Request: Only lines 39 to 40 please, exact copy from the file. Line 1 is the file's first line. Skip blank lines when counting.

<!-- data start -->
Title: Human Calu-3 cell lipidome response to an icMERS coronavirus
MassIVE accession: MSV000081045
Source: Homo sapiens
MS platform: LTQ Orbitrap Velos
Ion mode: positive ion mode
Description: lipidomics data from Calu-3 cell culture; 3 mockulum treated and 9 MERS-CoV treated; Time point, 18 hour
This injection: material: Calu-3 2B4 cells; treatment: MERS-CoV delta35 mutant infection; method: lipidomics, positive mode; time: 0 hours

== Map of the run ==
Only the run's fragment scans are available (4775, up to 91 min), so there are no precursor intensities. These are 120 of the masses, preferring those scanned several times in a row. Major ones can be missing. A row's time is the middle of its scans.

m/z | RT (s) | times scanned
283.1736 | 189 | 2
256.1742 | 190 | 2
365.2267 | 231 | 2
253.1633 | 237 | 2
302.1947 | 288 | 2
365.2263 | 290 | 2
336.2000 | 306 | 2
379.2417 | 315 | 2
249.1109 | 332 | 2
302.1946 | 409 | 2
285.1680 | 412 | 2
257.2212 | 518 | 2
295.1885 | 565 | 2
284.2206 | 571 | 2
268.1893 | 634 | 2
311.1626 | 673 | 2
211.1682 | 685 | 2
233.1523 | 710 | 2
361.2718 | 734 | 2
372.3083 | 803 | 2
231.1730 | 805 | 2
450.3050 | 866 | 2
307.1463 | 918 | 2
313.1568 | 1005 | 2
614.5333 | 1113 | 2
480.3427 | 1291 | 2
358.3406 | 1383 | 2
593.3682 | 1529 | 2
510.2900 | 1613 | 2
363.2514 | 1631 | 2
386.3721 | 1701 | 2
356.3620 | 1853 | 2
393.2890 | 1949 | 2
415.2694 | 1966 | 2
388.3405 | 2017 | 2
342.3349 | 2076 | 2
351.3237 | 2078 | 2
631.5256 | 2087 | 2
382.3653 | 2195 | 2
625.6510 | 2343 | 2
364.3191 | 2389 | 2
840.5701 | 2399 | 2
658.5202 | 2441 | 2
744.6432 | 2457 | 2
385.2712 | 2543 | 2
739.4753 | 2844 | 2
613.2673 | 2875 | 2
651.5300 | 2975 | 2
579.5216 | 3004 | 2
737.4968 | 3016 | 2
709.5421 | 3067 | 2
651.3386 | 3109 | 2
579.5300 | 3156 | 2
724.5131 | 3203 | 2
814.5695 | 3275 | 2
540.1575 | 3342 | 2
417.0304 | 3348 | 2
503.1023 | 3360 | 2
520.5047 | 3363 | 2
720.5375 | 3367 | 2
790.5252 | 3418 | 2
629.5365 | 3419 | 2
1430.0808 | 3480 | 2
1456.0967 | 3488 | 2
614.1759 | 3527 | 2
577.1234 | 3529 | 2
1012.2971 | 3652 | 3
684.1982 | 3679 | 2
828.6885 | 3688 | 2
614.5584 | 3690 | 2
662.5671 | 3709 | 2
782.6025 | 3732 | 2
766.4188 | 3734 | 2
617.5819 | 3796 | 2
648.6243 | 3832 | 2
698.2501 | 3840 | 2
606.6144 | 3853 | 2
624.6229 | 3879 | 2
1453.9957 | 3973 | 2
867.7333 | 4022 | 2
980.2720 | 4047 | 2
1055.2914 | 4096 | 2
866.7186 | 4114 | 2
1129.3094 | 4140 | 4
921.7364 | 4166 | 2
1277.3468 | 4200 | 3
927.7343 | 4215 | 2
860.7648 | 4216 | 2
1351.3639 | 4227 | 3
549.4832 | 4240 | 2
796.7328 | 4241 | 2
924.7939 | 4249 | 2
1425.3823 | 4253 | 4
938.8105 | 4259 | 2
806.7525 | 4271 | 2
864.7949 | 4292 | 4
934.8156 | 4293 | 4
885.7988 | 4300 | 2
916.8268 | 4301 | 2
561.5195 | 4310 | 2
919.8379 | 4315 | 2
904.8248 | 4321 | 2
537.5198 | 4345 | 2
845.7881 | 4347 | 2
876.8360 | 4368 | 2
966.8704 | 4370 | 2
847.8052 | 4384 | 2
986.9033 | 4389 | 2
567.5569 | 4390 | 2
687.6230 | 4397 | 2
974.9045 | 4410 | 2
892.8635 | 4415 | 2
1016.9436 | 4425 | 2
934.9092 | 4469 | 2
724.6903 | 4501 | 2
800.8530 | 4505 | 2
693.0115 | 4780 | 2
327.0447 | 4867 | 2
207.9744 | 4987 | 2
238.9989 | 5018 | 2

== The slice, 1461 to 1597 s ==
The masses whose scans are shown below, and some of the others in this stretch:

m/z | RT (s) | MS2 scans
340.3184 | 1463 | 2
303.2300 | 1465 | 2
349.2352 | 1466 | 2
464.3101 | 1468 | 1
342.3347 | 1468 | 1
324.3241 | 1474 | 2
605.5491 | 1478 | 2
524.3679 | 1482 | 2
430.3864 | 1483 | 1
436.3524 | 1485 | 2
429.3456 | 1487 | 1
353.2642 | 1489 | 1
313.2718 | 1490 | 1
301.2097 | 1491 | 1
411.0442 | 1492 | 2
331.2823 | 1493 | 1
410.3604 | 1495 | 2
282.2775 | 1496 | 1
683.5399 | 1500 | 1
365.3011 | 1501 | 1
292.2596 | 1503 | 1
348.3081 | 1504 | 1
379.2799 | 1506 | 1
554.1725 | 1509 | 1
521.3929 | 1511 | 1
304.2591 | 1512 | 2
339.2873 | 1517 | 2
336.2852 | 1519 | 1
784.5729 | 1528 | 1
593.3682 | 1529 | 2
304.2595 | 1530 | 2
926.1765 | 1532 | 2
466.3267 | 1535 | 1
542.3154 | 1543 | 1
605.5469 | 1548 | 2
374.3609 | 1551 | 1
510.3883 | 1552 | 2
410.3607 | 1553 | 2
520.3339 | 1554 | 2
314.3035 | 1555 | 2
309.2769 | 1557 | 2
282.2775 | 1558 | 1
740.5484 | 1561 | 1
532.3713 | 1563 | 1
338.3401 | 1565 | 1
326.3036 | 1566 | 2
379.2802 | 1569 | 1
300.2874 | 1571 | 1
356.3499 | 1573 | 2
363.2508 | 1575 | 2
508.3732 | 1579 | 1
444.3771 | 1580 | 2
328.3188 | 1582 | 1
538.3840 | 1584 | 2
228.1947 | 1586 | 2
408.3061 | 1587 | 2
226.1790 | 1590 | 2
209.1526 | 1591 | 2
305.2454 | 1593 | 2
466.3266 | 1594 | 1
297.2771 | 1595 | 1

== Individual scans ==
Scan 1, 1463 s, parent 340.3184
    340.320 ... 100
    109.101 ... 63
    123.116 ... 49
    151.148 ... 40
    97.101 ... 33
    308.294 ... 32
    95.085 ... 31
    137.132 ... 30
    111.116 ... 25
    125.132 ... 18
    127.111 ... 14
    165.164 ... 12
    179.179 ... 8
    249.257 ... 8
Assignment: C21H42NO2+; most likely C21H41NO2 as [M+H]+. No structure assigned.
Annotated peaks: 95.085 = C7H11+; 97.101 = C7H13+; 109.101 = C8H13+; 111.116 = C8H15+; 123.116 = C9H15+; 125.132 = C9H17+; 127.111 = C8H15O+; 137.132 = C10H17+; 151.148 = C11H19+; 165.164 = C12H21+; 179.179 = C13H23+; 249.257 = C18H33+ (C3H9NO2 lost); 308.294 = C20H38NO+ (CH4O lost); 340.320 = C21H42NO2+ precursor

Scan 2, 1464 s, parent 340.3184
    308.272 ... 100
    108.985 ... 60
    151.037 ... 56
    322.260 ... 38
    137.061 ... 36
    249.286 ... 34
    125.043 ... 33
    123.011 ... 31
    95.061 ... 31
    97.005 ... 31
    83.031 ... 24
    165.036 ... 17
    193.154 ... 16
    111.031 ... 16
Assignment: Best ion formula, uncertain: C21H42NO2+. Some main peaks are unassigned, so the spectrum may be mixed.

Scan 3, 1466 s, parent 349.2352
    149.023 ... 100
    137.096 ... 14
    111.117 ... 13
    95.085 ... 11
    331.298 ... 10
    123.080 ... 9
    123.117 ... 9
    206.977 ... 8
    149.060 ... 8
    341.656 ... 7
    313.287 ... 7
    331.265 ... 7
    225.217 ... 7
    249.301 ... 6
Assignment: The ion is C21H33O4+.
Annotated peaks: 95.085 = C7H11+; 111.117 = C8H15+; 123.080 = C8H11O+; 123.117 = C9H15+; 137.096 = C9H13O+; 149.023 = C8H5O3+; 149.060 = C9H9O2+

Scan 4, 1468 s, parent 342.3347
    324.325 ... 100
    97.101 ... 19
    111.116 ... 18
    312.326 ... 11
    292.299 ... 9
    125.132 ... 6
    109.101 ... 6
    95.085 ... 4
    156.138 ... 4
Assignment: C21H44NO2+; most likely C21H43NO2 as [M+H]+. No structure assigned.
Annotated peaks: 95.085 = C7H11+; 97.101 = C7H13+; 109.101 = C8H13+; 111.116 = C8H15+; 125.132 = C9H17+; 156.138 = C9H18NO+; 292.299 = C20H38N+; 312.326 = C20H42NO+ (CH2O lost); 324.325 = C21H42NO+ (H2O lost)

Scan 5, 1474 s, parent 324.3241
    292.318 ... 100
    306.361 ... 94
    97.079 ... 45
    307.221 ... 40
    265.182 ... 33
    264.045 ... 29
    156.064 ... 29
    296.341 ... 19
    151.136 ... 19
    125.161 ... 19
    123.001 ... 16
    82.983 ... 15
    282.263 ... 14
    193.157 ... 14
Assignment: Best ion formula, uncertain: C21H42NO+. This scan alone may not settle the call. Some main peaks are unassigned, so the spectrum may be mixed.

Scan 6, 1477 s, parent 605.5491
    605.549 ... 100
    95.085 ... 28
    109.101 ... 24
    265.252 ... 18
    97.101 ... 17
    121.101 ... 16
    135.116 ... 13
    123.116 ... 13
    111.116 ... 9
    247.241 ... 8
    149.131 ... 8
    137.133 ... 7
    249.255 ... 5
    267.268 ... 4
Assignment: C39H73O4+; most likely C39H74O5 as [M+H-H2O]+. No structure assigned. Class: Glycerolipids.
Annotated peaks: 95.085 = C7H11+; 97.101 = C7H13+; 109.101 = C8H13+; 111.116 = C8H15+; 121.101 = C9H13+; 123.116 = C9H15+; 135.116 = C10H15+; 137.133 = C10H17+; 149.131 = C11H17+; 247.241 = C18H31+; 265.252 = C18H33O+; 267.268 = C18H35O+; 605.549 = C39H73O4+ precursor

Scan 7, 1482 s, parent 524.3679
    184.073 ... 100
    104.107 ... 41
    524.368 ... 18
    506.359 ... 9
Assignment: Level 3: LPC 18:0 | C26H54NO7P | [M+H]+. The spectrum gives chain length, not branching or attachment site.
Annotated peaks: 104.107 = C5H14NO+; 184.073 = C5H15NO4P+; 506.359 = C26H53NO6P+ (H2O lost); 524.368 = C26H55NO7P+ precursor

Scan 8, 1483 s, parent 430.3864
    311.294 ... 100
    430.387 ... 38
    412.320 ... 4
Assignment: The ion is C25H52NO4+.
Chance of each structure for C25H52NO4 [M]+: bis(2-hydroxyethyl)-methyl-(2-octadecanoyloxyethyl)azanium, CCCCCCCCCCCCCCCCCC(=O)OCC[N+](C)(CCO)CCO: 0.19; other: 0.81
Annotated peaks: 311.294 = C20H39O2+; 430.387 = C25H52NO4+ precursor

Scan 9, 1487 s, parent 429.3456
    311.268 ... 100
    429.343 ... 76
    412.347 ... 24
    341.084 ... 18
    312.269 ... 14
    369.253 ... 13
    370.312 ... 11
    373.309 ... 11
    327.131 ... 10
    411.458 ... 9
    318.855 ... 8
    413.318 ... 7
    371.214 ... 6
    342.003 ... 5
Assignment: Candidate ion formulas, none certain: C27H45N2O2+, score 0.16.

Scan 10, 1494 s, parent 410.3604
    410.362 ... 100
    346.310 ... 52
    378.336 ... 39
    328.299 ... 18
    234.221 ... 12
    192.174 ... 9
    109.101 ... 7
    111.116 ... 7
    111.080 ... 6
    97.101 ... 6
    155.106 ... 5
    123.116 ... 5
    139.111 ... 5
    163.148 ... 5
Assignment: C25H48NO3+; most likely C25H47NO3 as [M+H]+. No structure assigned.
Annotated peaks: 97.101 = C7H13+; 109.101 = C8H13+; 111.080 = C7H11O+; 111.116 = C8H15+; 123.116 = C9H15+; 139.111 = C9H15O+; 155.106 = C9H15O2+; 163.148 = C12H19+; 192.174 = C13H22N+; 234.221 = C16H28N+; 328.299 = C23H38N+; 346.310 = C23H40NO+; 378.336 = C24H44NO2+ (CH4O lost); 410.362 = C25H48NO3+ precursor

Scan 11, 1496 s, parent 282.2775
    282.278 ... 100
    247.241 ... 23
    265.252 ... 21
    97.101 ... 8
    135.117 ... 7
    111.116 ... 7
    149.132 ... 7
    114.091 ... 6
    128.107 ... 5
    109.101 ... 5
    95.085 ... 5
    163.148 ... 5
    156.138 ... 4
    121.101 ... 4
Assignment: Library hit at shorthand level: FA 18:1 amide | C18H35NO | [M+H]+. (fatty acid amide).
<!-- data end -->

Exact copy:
510.2900 | 1613 | 2
363.2514 | 1631 | 2